Encouraging signs for Sussex Kelp
Dr Ray Ward
In March this year, we received the fantastic news that Sussex IFCA’s Nearshore Trawling Byelaw was signed into law, following over a year of extensive campaigning by the Help Our Kelp Partnership and our supporters. Trawling is now excluded from a large area of Sussex coast line year-round, which will give the once dense Sussex kelp forests a chance to recover and regenerate.
Dr Raymond Ward, principal lecturer at the University of Brighton, dives regularly all along the Sussex coast. In a guest blog, Ray tells us of some encourage signs that kelp is already starting to bounce back in our waters.
“I have been surveying a number of sites along the Sussex coast over the past five years. This spring there seems to have been a boom in Sussex kelp, including Saccorhiza polyschides (Furbelows kelp) and Saccharina latissima (Sugar kelp) off Worthing, and Saccharina latissima (Sugar kelp) at Widewater Reef off Shoreham. Both of these species grow rapidly and can reach up to 4m in length. Already they have reached just under a metre in only 4-5 months. They provide an excellent three-dimensional habitat supporting a range of marine species, as well as decreasing wave energy and storing carbon, both vital ecosystem services for climate change mitigation.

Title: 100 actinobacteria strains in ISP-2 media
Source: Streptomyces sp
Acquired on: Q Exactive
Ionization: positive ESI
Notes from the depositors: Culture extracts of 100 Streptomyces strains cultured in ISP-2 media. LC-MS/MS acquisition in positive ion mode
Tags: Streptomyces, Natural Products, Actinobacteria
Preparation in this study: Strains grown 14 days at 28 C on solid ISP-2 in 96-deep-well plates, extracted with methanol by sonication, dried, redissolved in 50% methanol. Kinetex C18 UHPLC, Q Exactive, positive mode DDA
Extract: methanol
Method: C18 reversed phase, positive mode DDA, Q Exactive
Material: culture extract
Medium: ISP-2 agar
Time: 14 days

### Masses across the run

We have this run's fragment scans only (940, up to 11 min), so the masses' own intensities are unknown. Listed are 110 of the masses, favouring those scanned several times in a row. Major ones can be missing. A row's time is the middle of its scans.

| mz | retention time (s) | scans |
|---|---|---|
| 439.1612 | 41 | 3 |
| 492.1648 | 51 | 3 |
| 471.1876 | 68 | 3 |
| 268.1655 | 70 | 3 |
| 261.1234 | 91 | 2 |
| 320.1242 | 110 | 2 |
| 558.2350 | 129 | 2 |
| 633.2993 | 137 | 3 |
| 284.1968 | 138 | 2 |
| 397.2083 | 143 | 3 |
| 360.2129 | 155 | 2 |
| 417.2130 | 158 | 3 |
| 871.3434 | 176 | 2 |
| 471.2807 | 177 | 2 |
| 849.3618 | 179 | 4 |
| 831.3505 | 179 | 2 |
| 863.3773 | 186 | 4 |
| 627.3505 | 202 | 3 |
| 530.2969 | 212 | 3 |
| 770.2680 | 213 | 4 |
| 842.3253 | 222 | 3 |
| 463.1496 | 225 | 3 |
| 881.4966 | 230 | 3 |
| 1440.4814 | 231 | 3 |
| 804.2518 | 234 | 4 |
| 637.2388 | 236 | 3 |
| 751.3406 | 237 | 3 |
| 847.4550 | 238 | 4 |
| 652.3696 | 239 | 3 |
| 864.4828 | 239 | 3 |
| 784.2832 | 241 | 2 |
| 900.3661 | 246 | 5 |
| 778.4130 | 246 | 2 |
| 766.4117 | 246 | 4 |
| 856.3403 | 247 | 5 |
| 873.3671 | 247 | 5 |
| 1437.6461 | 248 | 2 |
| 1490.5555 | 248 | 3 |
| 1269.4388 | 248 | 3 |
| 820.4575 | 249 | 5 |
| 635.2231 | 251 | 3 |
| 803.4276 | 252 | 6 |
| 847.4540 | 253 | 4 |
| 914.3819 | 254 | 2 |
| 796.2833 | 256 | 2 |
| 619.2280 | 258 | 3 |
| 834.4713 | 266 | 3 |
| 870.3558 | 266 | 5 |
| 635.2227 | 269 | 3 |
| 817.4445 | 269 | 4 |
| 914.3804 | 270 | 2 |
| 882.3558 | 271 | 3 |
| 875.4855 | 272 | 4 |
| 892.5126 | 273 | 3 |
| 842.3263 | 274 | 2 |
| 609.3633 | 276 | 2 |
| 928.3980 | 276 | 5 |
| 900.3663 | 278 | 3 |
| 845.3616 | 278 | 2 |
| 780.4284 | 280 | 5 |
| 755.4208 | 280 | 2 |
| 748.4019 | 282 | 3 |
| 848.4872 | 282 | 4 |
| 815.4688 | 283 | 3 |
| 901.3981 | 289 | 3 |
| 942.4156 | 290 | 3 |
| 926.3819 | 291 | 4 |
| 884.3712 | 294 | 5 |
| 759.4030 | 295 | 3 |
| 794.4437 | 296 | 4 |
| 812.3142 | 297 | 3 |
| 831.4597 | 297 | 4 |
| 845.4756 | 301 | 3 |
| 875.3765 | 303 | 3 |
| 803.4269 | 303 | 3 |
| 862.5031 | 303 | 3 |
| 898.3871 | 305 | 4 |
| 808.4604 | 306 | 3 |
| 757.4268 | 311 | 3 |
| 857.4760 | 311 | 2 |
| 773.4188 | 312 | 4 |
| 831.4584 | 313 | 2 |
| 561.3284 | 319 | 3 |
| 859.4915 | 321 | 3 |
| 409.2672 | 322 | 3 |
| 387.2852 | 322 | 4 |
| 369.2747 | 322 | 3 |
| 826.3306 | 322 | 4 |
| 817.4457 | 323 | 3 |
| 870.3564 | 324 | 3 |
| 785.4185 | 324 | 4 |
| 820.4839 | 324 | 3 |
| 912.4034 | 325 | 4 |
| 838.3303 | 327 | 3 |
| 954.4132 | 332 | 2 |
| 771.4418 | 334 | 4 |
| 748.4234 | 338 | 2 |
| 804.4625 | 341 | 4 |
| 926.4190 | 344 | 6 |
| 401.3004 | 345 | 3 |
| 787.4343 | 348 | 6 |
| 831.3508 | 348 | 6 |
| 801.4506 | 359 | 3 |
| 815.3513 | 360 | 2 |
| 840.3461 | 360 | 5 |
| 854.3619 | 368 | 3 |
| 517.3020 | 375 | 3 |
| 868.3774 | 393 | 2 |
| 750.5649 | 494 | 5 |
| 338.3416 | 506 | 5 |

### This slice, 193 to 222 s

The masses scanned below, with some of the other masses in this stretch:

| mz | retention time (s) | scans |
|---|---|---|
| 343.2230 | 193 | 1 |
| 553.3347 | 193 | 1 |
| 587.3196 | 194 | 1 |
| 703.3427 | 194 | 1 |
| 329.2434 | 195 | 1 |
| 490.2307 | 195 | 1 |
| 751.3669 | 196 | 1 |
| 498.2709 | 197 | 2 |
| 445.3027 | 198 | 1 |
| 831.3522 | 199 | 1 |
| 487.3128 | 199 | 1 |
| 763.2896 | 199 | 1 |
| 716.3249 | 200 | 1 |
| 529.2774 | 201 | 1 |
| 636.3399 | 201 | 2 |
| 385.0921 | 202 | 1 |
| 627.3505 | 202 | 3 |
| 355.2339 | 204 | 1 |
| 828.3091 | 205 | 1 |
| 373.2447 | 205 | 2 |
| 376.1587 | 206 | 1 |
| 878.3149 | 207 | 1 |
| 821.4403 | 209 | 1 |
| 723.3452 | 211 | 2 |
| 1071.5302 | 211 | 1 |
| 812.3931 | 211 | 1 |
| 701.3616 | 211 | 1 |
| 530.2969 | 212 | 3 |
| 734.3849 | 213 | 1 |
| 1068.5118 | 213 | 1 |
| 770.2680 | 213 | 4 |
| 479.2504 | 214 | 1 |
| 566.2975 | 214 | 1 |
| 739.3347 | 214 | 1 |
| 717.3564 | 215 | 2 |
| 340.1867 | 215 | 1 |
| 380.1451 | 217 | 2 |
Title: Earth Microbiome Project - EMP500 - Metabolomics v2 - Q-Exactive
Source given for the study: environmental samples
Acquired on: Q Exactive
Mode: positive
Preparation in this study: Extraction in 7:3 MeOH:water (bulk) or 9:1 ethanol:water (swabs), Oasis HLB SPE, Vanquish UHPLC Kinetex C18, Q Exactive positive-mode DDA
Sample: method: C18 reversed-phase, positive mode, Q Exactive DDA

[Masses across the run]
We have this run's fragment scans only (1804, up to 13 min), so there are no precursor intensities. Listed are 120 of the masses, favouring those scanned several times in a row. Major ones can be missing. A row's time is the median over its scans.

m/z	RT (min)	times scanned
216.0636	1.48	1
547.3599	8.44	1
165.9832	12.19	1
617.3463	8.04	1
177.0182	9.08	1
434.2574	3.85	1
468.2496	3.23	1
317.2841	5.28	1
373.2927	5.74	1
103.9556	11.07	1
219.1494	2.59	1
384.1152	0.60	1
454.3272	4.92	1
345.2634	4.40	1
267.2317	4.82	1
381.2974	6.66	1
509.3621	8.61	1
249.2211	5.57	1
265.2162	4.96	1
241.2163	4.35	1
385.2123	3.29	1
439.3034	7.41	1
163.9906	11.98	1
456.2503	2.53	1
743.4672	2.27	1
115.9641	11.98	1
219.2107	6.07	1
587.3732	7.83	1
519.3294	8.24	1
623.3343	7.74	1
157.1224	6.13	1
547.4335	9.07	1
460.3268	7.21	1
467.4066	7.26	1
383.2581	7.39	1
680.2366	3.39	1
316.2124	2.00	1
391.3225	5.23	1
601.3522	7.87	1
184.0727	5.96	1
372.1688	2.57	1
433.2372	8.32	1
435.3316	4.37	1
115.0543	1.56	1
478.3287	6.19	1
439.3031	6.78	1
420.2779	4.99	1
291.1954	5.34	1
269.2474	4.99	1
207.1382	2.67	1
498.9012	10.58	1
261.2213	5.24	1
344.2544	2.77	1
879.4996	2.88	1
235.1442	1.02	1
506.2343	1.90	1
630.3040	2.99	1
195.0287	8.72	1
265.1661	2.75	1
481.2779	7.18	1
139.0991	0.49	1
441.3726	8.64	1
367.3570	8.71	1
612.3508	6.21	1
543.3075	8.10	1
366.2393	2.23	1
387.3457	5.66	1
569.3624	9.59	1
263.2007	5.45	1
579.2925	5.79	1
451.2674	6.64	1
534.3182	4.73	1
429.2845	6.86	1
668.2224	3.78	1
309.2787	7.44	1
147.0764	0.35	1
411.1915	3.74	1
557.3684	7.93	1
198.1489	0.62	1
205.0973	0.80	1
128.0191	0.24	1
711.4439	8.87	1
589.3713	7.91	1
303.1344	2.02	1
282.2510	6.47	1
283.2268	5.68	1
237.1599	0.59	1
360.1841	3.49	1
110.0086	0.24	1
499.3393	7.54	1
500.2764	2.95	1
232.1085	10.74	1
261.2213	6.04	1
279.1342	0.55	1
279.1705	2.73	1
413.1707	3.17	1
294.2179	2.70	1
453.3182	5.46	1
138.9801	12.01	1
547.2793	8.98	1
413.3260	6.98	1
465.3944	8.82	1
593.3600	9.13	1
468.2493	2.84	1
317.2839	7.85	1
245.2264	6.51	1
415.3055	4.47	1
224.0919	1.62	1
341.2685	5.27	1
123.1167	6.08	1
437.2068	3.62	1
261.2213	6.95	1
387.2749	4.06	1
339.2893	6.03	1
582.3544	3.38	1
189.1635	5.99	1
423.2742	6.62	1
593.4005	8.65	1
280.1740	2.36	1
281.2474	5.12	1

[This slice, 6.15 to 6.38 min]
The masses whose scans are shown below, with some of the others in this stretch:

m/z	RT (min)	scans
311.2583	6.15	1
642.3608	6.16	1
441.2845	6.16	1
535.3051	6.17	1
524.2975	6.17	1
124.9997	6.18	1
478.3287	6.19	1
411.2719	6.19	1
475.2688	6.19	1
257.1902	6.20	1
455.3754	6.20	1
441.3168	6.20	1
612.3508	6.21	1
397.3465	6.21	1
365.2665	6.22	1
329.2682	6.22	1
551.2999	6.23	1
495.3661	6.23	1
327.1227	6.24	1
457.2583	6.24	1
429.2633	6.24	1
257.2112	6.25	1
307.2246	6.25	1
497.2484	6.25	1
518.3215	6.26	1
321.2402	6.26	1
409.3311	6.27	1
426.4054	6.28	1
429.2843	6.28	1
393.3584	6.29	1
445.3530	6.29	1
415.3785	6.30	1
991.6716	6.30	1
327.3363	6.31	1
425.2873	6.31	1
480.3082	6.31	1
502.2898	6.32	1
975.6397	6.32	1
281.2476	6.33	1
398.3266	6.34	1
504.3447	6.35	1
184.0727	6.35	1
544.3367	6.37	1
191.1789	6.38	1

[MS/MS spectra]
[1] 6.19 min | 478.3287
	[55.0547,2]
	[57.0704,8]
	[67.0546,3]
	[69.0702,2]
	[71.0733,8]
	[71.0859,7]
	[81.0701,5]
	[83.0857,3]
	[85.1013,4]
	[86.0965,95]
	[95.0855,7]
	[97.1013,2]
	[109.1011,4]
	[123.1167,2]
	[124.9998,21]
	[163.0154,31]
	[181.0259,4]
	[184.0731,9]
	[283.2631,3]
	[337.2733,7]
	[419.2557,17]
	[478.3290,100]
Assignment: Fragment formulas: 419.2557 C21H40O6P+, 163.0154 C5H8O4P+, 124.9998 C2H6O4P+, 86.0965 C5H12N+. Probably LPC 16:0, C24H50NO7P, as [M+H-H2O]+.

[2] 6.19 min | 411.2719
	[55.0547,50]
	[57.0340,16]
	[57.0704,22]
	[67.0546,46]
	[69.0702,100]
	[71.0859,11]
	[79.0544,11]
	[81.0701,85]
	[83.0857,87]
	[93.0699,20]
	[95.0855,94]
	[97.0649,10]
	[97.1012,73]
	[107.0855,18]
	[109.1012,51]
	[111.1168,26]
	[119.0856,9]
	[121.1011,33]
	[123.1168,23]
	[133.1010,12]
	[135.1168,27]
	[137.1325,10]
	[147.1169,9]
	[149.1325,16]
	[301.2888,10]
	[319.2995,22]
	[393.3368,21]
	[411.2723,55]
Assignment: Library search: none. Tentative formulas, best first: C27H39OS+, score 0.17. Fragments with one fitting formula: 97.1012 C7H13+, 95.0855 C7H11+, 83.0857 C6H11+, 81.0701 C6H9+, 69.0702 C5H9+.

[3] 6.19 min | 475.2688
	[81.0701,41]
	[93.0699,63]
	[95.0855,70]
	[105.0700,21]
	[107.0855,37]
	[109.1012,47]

With the new byelaw, there has been a removal of the degrading pressure caused by trawiling, which bodes really well for broader regeneration in this de facto marine protected area. What we’d really like to see is a boom in the more persistent kelp species Laminaria digitata (Oarweed kelp) or Laminaria hyperborea (Tangle kelp) too, although this current regeneration is a great start. This is the best condition that the site has been in over five years of surveying there.
There are a wide range of species that can be seen at Widewater Reef including clingfish, seahorses, pipefish, rockling, undulate ray, catsharks, plaice, flounder, top knot, blennies, wrasse, lobster, squat lobsters, crabs species, anemones, conger, squid, cuttlefish, nudibranchs, bass, mackerel and the occasional seal plus loads more. These species can all be found in the area now covered by the byelaw. I suspect that this is going to be another near shore boom year for Sussex marine life, some of the most under-rated diving in the country.”
Dr Raymond Ward is a principal lecturer in coastal environments at the University of Brighton and an avid diver. You can usually find him underwater or up to his elbows in coastal mud with his research on global change impacts to coastal ecosystems. He’s been diving all over the world, from Arctic Russia to the tropics, and more recently, all along the Sussex coast, which he loves! He has been a strong supporter of the Help Our Kelp project which is chaired by Sussex Wildlife Trust, in partnership with Marine Conservation Society, Blue Marine Foundation, University of Portsmouth and Big Wave Productions.